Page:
Monday, October 23, 2006

The Nightmare Before Election Day

It's a sequel to the holiday classic, currently playing in 3-D across America.

The plot: Karl Rovington, joining forces with the Ooga Busha man and the forces of Neo-Con Town, scurry down chimneys at polling places on Election Day, and perform unspeakable acts on vulnerable voting machines. Can they be stopped before Election Day is obliterated from the calendar forever?!

As scary as the plot sound, reality is even spookier.

Here are some election fraud updates to start the week. Click on the hyperlinks for the full story.

Maryland: Computer diskettes from '04 election get delivered anonymously to a former Democratic legislator with a warning to "save the state from itself."

From the Baltimore Sun:
As the FBI continued its review of the possible theft of the computer code used in Maryland's voting machines two years ago, Diebold and elections officials assured voters that the electronic voting system set to be used in next month's election is safe and tamperproof.

But critics of the state elections board and its touch-screen machines said the anonymous package left at a former legislator's office this week was another disturbing sign that Maryland's voting system could face a security threat.

From ABC News, which covered the Maryland story on Sunday, in a report they titled, "Electronic Voting Machines Could Skew Elections":
Diebold, the company that makes the voting machines, told ABC News, "These discs do not alter the security of the Diebold touch-screen system in any way," because election workers can set their own passwords.

But ABC News has obtained an independent report commissioned by the state of Maryland and conducted by Science Applications International Corporation revealing that the original Diebold factory passwords are still being used on many voting machines.

The SAIC study also shows myriad other security flaws, including administrative over-ride passwords that cannot be changed by local officials but can be used by hackers or those who have seen the discs.

California: From the land of 'we don't need no stinking tests'...

The Berkeley Daily Planet had an article, citing incomplete testing of the Sequoia voting machines, and quote a "voting rights activist," Phoebe Anne Thomas Sorgen,
“Last June, we succeeded in having them include security and hack-testing, and that’s not what was ultimately done” by the consultants. The problem, Sorgen said, remains with the electronic touchscreen voting machines which are part of the system, which are required by the federal Help America Vote Act (HAVA) for the use of disabled persons, and which Sorgen calls “hackable.”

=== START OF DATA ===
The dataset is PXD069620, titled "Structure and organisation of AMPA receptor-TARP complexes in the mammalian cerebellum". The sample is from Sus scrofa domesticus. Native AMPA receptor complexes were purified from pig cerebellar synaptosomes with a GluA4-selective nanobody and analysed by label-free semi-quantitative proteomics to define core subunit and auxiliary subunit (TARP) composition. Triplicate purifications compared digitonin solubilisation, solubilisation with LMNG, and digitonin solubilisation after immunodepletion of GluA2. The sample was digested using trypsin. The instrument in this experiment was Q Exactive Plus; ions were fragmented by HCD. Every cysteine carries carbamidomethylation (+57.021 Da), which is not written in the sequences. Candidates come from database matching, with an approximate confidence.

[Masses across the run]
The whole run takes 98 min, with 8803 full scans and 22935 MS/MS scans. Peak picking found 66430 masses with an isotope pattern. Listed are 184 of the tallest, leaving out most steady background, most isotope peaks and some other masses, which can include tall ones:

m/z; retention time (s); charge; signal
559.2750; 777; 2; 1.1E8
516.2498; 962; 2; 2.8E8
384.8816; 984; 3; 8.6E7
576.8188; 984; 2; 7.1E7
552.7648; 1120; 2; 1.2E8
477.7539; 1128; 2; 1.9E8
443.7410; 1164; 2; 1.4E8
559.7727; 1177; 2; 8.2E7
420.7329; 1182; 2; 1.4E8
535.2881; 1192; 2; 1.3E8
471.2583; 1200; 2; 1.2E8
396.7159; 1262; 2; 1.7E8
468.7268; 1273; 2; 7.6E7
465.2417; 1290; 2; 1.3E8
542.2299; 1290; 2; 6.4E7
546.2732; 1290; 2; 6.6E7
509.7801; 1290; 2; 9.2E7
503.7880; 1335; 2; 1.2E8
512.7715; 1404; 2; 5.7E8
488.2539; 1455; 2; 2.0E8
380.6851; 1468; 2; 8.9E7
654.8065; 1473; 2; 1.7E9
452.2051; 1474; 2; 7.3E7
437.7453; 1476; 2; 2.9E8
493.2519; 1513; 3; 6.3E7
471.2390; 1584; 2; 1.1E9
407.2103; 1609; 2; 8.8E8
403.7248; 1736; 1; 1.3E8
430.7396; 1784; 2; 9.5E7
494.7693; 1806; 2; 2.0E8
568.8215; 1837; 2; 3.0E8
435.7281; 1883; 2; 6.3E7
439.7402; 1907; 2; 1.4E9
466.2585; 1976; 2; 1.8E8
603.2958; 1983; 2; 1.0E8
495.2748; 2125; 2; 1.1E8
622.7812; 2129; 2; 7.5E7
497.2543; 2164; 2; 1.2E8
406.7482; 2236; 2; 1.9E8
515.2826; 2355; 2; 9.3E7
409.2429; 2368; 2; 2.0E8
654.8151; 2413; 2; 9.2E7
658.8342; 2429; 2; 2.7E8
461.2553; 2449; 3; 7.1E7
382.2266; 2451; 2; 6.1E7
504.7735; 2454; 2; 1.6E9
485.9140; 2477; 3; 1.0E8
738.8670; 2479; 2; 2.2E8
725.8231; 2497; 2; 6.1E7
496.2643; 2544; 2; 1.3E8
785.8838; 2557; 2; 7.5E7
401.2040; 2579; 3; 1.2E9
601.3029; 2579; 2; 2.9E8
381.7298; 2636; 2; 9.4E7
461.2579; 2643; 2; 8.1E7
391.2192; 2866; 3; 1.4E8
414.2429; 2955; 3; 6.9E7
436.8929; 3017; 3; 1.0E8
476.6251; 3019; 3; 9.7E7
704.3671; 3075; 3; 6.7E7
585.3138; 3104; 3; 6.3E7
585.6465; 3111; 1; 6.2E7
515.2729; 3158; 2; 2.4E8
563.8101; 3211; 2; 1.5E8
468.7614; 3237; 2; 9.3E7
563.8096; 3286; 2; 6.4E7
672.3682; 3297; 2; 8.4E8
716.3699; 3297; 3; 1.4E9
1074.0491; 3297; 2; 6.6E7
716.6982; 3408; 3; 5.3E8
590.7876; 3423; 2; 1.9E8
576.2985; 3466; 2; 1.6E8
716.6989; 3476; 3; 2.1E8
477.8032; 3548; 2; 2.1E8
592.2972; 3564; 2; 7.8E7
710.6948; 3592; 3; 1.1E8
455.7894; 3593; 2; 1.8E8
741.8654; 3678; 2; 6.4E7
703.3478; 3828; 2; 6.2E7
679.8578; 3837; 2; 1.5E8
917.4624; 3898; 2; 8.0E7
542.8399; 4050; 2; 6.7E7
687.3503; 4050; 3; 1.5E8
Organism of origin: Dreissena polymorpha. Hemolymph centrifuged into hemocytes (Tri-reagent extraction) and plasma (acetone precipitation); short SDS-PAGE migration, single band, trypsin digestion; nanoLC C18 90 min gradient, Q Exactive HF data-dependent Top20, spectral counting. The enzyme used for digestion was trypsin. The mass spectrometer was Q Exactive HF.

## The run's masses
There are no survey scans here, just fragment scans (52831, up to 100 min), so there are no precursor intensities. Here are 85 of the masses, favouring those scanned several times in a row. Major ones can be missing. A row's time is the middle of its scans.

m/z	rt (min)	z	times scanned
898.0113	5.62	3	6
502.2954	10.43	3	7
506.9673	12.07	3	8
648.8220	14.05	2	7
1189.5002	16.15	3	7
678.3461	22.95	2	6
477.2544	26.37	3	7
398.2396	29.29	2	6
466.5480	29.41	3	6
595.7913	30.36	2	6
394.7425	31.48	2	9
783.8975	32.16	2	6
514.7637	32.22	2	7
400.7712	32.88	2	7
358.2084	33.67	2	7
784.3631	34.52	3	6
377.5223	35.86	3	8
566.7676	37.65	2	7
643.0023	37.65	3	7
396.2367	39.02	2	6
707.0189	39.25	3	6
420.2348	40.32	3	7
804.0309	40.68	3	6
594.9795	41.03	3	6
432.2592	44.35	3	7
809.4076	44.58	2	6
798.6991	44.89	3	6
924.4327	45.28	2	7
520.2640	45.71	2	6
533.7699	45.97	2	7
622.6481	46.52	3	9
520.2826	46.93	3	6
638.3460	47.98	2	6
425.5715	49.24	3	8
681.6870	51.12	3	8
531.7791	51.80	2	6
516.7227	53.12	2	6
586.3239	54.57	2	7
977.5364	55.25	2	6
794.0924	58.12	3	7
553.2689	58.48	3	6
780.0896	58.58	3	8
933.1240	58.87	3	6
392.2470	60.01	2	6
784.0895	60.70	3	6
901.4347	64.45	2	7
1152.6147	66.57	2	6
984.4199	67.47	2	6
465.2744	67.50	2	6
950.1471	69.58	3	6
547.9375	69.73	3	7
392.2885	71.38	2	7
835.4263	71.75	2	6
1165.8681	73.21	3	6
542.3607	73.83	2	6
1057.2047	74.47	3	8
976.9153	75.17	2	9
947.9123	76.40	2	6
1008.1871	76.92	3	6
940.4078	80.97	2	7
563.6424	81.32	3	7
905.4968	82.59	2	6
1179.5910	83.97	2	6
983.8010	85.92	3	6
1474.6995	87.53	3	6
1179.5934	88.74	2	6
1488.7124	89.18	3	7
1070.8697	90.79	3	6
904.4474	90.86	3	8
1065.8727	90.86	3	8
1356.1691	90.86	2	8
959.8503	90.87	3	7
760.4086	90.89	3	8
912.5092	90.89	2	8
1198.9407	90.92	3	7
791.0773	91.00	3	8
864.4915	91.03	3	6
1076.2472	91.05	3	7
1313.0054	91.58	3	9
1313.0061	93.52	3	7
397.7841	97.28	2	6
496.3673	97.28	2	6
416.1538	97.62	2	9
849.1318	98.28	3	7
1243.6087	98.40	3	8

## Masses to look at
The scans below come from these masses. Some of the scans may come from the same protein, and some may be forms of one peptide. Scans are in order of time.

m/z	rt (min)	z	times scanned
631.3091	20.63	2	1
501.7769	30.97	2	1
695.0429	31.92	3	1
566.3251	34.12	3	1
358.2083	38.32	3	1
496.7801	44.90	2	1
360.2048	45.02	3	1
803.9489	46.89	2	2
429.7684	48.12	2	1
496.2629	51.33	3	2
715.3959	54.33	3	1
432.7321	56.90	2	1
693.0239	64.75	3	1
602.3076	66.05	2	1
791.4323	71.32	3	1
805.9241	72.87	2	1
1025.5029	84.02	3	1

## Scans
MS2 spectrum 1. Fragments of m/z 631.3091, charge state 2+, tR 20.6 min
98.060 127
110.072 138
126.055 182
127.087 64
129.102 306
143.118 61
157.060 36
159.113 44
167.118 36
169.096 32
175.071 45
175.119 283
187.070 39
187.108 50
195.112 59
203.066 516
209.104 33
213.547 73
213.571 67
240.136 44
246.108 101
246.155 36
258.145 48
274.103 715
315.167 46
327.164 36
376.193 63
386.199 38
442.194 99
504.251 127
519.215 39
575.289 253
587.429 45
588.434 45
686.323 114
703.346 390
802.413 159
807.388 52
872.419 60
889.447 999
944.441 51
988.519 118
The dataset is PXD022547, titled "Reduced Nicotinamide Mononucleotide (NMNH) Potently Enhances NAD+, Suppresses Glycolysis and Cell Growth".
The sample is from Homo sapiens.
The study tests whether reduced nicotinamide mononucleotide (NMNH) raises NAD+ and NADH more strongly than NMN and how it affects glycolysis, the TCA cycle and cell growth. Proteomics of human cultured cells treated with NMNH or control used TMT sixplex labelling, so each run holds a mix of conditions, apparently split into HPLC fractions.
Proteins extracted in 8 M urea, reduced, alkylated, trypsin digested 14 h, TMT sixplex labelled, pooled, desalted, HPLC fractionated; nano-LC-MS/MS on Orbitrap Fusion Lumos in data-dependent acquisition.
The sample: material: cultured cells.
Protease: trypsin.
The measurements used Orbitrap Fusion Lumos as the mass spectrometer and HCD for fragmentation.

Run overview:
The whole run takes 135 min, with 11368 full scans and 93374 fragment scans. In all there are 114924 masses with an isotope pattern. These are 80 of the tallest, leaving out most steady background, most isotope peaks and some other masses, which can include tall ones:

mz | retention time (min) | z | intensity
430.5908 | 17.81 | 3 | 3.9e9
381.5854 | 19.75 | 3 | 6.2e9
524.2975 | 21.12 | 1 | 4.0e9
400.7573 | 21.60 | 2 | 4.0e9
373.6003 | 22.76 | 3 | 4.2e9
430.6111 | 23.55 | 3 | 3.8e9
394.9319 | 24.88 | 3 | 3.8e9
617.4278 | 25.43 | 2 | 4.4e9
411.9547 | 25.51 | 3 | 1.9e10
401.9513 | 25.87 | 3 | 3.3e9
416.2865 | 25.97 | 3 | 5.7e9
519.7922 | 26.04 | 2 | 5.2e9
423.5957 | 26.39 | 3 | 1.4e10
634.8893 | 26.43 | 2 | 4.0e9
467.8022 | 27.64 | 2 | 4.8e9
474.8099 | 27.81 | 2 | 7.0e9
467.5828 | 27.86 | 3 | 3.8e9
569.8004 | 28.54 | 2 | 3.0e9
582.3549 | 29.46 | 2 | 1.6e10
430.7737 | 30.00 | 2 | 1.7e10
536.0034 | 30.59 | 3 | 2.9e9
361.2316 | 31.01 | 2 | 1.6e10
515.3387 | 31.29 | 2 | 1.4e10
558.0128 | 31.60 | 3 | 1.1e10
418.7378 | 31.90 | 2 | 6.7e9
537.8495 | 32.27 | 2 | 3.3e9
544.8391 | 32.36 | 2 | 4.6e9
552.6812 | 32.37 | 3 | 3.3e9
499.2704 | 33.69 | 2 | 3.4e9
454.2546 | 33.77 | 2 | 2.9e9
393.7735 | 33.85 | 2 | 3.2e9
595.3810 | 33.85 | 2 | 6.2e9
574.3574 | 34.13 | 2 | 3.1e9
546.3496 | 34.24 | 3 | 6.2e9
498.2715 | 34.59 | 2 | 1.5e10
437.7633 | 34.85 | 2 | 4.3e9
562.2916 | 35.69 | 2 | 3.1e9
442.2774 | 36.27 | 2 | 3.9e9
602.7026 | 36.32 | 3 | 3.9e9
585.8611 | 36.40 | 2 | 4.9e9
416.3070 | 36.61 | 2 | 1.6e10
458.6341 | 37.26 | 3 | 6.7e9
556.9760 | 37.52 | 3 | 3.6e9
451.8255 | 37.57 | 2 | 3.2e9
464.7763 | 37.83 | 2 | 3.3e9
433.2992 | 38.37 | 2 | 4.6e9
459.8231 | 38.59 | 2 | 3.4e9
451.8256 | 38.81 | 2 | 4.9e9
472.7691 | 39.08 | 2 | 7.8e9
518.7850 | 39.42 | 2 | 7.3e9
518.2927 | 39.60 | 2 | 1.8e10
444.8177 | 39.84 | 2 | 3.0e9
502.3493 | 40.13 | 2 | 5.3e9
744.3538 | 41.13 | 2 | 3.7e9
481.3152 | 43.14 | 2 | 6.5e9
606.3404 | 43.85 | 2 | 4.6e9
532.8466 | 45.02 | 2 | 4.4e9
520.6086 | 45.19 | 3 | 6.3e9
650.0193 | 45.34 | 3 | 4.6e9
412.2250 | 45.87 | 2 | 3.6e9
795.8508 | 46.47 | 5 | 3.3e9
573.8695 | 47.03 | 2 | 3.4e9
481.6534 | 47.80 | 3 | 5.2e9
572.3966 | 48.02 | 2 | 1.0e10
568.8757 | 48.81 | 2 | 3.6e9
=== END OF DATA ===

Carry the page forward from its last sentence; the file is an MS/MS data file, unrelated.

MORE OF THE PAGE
“There will only be one hackable machine per precinct,” she said, “but that could be enough to throw an election. We are all in favor of giving disabled persons private access to the vote, but that shouldn’t be on a machine that is hackable.”

Sorgen said that voting activists in the county will be urging citizens not to use the touchscreen machines “unless they have to for disability reasons.”

Op-Eds: A must-read is Dick Polman's column from Sunday's Philadelphia Inquirer. Among his astute observations, this comment on 3-year old legislation from New Jersey Democrat Rush Holt, seeking to establish a paper-trail for touch-screen machines,
Republican leadership has shown no interest in pushing for a paper-trail law that, politically speaking, might appear to validate the concerns of their opponents. Even though Holt's paper-trail idea has 219 backers, only 22 of them are Republicans.

Equally valuable, Diane Carman, in the Denver Post. In a Sunday column, entitled "It's a Must: Hackerproof Democracy, Carman writes,
It's been four weeks since a judge said the secretary of state had done an "abysmal" job of certifying the security of the state's voting system and ordered emergency measures to try to ensure the integrity of the voting process.

That's 19 business days for clerks in all 64 Colorado counties to install video surveillance of voting machines, run background checks on anyone charged with transporting the equipment, put numbered security seals on all machines, provide climate-controlled storage and fulfill the rest of the judge's requirements before early voting begins.

Larimer County Clerk and Recorder Scott Doyle has called it "craziness."

He said the increased security measures could cost taxpayers $300,000 to $400,000, and "I felt very secure in what our processes were before."

Additionally, Carman refers to a stern courtroom ruling,
"The court concludes that the secretary has not established minimum security" as required by state statute "and did not adequately test" the electronic voting machines, Manzanares wrote. The secretary's office "did not carefully evaluate the county security plans and in some cases approved plans that do not substantially comply with the minimum requirements" of the law.

The judge's stinging criticism was particularly worrisome in light of the testimony that computer scientists from Prince ton University hacked into a voting machine made by Diebold Election Systems Inc. and reprogrammed it in one minute.

Diebold is one of four companies providing voting machines in Colorado.

Not just incidentally, it's also the company that was represented by lobbyist and convicted felon Jack Abramoff while the House Government Operations Committee was establishing rules for electronic voting systems. And that committee was chaired by Rep. Bob Ney of Ohio, another convicted felon.

Finally, Carman blasts the GOP powers-that-be for dragging their feet and concludes,
If the U.S. is willing to sacrifice life and limb for the cause of democracy abroad, the least it can do is find the money to keep it from becoming a laughingstock at home.

I think we can all say "Amen" to that.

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